THE security geezer at Gatwick Airport was utterly nonplussed when he found six tins of Fray Bentos steak and kidney pies in my hand luggage.
“I’m not sure if these are allowed on a plane,” adding: “In all the years I’ve been here I have never seen anyone trying to take pies out of the country.”
So I explained how they got into my bag. Before leaving Brighton to return to Benidorm last November I’d put them in my suitcase, then weighed it using VERY accurate digital scales.
The read-out said I was well within my allowance of 20 kilos. To be doubly sure, I borrowed a friend’s scales, which gave precisely the same reading. But when I placed the suitcase on a check-in belt at Gatwick a machine advised me that I was 1.5 kilo over the allowance, ordered me to remove the case and pay a £10 surplus fee at the customer service desk. “Your scales,” I told an assistant, “are rubbish and I flatly refuse to pay.”
“In that case,” he said. “your luggage won’t go into the hold.” “Oh yes, it will and I’ll show you how,” I bellowed.
I opened the case, seized the pies and – for good measure – my toiletries bag, and hurled them into my hand luggage. Of course the toiletries bag was a huge mistake. It contained creams and liquids in measures not permitted on a plane, plus a prized cut-throat razor. I ground my teeth as these items – worth well in excess of £10 – were consigned to a trash can.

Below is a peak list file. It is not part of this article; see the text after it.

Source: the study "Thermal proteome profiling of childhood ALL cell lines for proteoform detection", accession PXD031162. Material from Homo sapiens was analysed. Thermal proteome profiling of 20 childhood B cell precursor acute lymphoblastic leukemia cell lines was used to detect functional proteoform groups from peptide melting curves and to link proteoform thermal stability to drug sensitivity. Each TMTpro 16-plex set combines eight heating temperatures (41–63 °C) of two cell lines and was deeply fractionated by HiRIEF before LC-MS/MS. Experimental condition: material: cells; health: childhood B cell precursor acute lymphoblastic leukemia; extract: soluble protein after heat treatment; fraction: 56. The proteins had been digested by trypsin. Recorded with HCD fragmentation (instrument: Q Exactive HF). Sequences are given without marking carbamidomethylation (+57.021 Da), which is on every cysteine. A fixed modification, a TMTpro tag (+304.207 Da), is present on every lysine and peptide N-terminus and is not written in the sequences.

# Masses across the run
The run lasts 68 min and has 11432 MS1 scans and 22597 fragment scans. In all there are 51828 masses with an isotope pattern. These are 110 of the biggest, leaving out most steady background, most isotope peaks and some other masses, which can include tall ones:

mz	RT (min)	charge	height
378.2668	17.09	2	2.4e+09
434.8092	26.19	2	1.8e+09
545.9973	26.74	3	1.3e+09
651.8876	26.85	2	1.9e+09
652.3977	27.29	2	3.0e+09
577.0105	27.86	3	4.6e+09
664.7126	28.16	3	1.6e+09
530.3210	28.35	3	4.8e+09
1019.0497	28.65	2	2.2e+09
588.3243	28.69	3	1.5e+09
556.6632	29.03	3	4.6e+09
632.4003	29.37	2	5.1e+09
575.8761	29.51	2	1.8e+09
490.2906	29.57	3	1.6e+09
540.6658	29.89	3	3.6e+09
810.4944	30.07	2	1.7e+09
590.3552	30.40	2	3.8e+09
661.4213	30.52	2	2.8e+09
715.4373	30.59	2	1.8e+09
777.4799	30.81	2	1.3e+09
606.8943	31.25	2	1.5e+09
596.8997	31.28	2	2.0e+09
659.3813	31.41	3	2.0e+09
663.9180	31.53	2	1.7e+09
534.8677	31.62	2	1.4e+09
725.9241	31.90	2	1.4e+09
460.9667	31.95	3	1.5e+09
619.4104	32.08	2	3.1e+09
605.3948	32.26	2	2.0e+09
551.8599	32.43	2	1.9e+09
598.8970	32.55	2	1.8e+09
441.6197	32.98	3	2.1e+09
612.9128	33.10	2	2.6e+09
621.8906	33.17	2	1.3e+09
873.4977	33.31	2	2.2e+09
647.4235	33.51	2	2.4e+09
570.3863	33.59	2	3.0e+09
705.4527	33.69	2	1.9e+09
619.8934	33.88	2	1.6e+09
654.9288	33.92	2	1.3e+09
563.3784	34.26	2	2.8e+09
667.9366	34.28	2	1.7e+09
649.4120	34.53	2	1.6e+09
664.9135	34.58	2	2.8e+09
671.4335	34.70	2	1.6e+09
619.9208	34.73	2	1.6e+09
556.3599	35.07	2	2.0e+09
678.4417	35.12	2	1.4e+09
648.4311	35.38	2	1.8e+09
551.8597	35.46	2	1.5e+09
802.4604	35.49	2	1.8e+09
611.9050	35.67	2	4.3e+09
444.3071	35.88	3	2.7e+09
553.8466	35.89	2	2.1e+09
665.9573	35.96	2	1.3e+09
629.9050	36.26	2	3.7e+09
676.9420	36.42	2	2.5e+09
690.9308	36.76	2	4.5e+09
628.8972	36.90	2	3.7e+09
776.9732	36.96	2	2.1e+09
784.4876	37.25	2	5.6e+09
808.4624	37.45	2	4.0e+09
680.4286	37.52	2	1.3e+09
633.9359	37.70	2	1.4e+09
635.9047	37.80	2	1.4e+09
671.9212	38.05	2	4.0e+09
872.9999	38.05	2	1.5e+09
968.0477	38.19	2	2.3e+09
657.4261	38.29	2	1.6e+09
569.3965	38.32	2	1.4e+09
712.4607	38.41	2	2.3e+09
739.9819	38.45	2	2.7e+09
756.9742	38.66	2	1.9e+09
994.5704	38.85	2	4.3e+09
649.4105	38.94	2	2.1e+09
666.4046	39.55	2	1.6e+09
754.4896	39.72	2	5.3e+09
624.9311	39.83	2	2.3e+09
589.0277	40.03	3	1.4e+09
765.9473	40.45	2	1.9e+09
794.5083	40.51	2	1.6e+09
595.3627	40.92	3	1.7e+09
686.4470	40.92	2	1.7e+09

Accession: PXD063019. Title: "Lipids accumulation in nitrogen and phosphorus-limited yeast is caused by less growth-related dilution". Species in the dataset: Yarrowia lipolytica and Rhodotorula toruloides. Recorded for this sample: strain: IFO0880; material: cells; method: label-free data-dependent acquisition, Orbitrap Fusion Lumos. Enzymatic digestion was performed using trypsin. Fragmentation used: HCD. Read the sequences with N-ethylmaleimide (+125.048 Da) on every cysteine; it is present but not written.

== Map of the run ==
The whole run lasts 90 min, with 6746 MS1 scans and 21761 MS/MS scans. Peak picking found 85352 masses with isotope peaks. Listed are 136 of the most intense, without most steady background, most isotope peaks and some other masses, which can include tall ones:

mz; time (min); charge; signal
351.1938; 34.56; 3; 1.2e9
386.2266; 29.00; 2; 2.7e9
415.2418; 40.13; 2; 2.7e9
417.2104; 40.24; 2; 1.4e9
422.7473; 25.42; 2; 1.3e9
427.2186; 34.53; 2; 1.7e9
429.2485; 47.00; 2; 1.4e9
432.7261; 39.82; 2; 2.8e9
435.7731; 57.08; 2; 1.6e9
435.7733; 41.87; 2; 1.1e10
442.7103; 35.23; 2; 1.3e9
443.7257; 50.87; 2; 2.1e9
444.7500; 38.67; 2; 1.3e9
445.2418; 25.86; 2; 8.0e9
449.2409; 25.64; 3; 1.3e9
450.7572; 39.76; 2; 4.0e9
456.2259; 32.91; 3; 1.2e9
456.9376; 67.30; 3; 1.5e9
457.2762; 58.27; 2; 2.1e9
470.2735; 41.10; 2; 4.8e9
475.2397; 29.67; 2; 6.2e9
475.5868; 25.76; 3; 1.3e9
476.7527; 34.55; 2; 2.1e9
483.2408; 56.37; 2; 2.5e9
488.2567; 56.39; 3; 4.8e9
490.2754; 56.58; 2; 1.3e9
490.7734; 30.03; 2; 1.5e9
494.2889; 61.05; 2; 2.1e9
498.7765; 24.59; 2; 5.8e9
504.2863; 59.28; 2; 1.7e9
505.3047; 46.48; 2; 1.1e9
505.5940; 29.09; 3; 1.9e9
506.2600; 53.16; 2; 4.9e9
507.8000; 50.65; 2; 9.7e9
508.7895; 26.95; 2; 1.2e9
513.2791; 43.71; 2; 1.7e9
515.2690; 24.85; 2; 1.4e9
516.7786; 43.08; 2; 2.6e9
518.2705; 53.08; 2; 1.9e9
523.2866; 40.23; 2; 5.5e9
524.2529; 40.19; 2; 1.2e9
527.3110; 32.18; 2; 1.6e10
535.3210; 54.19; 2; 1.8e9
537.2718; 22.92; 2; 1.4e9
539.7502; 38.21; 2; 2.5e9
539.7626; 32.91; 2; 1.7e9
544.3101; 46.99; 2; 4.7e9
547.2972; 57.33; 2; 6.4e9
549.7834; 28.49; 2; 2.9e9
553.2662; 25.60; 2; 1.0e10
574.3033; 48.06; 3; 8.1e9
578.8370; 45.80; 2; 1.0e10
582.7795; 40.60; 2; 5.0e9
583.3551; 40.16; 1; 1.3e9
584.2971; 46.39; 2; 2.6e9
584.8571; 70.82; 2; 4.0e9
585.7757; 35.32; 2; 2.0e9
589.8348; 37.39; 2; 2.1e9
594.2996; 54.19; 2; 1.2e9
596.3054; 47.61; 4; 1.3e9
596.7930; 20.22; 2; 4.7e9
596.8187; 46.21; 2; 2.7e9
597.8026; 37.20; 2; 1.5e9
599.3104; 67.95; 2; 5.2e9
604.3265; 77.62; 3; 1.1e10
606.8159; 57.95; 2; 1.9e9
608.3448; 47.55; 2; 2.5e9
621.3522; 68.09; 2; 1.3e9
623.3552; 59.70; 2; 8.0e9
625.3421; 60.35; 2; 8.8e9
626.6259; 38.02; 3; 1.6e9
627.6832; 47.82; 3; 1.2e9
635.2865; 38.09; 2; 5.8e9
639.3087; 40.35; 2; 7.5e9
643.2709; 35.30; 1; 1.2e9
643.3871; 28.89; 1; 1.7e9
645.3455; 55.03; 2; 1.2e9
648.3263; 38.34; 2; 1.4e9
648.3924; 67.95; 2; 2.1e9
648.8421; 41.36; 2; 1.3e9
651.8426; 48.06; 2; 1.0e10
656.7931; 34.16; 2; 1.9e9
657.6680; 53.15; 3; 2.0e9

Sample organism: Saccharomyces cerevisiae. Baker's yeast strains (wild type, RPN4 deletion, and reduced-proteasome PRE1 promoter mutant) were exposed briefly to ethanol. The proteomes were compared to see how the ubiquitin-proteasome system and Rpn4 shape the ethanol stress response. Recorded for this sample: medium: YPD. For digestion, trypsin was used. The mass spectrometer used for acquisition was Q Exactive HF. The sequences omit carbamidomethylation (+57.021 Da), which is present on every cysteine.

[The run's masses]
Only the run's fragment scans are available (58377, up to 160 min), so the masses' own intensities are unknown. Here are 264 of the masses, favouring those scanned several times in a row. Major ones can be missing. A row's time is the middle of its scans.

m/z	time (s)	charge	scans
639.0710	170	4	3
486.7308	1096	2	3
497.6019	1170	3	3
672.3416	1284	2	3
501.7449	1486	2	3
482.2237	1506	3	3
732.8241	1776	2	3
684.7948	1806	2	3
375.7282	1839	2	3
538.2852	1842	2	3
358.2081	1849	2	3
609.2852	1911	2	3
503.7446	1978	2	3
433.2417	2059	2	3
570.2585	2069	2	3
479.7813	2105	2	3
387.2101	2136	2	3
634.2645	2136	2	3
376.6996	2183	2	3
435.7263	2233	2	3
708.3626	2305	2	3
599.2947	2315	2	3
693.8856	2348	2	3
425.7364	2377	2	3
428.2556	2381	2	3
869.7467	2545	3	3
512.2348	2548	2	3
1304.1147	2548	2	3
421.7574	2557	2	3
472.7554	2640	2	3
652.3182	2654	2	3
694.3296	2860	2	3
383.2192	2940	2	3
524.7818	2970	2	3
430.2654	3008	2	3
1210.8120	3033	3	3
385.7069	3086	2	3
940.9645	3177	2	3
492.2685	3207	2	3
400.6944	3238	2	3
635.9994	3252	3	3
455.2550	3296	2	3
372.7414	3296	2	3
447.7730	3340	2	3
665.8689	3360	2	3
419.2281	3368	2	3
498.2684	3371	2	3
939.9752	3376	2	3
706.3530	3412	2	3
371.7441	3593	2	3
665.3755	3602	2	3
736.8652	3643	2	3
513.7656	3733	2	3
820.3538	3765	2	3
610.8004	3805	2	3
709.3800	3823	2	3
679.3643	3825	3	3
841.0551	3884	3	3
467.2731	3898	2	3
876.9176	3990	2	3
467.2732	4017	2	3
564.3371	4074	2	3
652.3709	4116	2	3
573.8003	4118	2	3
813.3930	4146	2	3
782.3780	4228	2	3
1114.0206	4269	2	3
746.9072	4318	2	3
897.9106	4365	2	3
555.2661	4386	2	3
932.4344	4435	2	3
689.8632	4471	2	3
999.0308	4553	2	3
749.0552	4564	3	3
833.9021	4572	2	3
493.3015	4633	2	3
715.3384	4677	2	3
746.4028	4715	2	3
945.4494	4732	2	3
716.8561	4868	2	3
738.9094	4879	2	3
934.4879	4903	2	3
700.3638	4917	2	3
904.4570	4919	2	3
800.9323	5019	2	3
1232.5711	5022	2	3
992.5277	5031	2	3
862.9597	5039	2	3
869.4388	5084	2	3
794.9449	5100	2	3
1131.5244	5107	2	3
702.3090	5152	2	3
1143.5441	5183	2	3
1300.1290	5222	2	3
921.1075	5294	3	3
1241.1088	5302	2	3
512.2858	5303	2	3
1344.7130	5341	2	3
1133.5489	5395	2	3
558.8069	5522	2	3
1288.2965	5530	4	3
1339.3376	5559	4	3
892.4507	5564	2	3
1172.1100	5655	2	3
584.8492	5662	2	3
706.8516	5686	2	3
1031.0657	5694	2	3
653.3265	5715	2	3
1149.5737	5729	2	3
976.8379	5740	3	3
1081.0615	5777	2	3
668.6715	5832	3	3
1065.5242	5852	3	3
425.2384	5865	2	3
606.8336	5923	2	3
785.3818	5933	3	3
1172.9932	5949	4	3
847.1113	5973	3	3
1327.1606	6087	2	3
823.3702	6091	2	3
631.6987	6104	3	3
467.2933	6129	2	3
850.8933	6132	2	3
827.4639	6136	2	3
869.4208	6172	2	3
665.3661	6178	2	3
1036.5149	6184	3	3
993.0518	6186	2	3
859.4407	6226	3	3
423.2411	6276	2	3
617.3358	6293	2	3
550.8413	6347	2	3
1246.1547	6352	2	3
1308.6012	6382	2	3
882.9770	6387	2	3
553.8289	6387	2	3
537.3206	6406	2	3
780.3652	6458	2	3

But the pies were put to one side while the security man sought a second opinion. A colleague was just as perplexed, so along came a third, then a fourth. After a lengthy debate the consensus was that the pies were good to go, and I was sent on my way.
While I was waiting for a verdict, and wondering if I’d get on the plane, I noticed a banner on the cans that simply said ‘since 1881.’
Now for me this is a hugely significant date, for in May of that year a young fellow called George William Foote, born in Plymouth in 1850, began publishing the Freethinker, a weekly atheist journal priced one penny.
Its combination of humour, illustrations and articles debunking religion and related subjects played a big part in its popularity. It had weekly sales of 10,000 in 1882 and circulation never fell below 4,000, a fascinating phenomenon given the importance of religion among Victorians.
In its second year, Foote went too far with a mix of humour and anti-religious argument and, following publication of irreverent cartoons in the Christmas 1882 edition, he was prosecuted for blasphemy and sentenced to 12 months’ imprisonment with hard labour.
The publication, however, continued without further hindrance. I was appointed its editor 20 years ago, and am still doing the job. But back to the pies.
When I saw 1881 on the Fray Bentos tins, I immediately began to research the product and discovered via Wikipedia that in 1865, Liebig’s Extract of Meat Company was founded in Britain by German chemist Justus von Liebig.
The company established a factory in Uruguay to manufacture a beef extract product that would later be sold under the name Oxo.
In 1873, the factory began manufacturing tinned corned beef, which was sold in Britain under the name Fray Bentos, the town in Uruguay where the factory was located Fray Bentos was trademarked by Liebig in 1881 for the principal purpose of marketing corned beef.
In the immediate post-war years, the Fray Bentos products were a staple food in Britain. The range was expanded to include canned meat pies such as steak and kidney and minced beef and onion, and I was delighted to discover last month that they are sold by Dealz at La Marina for just €1.50.
Now which pie shall I have tonight for dinner? The chicken or the steak and kidney?